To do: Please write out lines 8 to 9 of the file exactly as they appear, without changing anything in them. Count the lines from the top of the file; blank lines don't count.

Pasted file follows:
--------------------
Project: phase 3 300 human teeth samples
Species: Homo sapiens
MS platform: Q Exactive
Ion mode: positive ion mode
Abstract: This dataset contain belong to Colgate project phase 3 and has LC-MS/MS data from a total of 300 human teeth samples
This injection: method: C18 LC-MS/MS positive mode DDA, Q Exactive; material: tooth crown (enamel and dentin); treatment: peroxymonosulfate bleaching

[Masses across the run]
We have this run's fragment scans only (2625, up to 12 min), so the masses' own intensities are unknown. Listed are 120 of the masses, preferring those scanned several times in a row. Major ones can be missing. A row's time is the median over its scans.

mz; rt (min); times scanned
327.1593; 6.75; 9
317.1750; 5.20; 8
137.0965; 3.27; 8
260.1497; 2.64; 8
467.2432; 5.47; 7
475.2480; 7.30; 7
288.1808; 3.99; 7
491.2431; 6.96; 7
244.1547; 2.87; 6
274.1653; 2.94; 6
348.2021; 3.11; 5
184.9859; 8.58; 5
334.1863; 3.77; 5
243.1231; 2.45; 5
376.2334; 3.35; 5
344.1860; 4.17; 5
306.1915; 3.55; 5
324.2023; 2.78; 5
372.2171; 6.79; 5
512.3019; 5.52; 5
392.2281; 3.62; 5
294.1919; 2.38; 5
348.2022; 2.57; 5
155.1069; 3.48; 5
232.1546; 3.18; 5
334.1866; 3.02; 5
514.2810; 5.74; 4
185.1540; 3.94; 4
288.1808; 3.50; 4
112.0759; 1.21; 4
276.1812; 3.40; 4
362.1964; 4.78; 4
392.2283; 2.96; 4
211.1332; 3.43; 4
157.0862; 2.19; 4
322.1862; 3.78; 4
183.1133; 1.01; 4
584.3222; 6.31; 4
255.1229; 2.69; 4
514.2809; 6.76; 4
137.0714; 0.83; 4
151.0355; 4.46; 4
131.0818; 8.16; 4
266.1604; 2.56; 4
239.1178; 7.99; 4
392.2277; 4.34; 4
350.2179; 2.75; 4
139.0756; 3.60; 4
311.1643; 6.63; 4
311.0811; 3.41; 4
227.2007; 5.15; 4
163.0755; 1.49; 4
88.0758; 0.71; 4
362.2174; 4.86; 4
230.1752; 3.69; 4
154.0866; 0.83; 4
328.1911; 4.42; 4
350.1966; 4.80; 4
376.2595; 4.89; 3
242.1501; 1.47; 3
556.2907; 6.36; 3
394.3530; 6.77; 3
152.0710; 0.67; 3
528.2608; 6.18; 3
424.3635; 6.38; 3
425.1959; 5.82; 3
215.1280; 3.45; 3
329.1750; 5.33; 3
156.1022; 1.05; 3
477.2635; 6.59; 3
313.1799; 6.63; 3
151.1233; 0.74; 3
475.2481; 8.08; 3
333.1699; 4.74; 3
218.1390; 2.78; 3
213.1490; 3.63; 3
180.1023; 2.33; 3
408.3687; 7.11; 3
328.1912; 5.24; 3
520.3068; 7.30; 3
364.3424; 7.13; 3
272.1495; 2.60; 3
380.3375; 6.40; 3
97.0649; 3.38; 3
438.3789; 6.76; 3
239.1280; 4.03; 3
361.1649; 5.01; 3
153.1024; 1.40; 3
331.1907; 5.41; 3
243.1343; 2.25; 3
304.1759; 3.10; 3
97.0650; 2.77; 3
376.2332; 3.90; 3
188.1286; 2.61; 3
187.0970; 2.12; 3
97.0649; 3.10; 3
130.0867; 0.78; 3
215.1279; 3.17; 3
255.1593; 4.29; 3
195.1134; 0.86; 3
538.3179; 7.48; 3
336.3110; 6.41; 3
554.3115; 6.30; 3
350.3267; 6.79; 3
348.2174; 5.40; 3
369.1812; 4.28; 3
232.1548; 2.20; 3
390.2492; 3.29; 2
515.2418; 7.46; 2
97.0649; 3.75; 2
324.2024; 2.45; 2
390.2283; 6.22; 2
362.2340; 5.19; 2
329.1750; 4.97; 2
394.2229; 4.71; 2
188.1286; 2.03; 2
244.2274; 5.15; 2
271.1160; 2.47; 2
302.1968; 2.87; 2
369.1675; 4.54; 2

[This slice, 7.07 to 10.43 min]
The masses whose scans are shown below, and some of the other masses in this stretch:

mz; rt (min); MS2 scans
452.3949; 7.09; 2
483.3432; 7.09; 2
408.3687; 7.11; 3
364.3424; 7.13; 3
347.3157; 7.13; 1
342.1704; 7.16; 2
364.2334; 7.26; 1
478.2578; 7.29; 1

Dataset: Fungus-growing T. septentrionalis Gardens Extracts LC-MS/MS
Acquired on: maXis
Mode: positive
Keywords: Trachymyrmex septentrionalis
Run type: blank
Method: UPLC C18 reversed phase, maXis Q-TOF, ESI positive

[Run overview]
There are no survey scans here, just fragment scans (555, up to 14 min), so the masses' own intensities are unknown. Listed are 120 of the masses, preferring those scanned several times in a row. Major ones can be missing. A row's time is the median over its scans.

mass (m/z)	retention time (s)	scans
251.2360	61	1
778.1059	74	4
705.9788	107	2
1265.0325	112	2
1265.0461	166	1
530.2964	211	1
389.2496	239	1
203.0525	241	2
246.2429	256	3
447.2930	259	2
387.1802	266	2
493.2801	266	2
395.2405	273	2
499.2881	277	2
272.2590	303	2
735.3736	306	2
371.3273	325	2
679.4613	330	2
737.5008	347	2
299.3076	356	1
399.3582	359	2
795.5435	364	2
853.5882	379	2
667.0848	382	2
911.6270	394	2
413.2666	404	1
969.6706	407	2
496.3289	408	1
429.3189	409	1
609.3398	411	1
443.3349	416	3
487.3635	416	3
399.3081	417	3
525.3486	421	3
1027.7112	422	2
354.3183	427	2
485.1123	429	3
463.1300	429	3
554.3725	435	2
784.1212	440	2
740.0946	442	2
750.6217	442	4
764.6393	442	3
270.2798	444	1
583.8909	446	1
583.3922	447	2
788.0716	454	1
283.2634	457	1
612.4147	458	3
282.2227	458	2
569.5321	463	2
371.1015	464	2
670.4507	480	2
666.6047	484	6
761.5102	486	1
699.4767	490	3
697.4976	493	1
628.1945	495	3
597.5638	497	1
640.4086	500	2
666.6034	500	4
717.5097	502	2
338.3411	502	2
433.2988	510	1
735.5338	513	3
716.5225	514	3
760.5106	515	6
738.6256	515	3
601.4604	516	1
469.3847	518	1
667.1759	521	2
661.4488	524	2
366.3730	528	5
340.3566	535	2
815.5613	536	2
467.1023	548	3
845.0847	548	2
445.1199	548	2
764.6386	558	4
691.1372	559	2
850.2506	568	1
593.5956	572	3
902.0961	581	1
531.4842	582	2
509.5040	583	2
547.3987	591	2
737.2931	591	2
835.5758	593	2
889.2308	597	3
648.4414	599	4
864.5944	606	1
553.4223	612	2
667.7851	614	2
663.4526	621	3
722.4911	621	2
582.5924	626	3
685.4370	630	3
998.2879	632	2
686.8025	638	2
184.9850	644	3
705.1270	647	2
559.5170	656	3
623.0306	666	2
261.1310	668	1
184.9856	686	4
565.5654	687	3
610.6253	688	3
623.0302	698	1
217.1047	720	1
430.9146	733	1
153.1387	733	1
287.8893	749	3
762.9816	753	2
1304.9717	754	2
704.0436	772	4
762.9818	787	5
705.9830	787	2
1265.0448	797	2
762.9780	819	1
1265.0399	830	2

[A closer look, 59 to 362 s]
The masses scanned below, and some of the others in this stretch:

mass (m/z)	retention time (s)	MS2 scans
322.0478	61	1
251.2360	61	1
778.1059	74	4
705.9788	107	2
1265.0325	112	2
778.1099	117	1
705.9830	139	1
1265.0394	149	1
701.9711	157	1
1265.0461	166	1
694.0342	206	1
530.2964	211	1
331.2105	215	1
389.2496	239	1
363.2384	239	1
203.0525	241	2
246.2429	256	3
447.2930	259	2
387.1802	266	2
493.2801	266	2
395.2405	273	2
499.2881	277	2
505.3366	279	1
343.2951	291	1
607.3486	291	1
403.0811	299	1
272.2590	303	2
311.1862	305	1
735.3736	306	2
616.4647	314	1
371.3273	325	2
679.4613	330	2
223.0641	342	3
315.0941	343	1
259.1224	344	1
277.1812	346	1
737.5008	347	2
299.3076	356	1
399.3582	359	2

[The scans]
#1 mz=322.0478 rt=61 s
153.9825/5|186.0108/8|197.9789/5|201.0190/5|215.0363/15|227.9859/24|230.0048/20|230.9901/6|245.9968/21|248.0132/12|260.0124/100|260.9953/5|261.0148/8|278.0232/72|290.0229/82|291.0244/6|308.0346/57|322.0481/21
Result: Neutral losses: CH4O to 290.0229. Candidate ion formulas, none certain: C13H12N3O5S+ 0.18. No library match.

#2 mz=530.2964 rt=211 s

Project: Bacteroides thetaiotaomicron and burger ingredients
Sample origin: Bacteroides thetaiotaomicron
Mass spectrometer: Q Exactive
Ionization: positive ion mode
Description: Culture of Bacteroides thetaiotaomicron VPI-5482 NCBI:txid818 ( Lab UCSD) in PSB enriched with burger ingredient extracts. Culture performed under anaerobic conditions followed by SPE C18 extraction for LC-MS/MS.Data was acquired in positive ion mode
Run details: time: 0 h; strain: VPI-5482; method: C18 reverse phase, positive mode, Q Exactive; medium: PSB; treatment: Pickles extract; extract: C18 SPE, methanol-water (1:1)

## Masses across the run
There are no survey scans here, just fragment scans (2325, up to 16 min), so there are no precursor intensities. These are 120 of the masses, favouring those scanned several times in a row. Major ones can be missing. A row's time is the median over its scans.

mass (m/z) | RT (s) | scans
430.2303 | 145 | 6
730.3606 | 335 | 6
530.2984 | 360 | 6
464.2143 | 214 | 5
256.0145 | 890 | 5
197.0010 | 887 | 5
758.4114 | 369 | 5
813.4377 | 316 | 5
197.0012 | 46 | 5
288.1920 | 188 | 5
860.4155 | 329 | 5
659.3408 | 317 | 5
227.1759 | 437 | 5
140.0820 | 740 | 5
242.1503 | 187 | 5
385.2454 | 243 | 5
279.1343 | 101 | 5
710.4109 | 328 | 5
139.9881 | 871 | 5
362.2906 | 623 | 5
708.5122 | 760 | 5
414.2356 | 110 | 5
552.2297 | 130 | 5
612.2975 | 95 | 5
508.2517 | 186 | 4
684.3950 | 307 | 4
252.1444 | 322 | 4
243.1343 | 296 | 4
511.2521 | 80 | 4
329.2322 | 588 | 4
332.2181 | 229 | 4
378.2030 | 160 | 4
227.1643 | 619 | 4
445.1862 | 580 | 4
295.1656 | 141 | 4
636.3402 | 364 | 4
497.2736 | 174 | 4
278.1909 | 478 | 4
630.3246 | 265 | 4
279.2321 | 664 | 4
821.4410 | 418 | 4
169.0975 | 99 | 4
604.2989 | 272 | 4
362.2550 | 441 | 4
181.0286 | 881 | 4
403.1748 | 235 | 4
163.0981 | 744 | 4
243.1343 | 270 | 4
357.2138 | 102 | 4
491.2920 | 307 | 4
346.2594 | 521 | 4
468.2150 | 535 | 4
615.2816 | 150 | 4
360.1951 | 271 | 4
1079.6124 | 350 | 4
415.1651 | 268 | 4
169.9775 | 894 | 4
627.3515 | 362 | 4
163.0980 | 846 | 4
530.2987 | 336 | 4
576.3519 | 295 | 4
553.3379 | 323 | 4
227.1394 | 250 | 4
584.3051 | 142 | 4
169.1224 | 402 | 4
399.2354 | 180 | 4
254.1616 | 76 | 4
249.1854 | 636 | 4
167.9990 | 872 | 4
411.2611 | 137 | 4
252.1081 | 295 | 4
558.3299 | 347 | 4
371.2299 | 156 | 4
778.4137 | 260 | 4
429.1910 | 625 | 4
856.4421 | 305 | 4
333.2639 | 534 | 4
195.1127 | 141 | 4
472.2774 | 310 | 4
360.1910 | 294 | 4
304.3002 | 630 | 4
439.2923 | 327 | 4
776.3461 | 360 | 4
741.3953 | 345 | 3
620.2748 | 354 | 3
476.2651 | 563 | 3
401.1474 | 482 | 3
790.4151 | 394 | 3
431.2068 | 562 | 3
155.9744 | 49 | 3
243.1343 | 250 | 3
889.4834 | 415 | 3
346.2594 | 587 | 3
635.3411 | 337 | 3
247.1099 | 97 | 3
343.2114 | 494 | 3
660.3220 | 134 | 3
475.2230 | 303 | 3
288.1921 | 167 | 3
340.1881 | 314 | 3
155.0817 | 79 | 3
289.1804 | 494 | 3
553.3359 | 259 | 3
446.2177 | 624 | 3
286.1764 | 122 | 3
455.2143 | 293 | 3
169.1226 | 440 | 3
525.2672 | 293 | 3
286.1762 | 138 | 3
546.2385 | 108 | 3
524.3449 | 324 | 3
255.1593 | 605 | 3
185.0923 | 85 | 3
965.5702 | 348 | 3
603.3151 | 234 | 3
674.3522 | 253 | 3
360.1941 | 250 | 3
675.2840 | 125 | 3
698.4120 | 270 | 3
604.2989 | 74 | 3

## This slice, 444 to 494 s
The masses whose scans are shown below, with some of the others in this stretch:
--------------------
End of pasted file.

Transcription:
We have this run's fragment scans only (2625, up to 12 min), so the masses' own intensities are unknown. Listed are 120 of the masses, preferring those scanned several times in a row. Major ones can be missing. A row's time is the median over its scans.

mz; rt (min); times scanned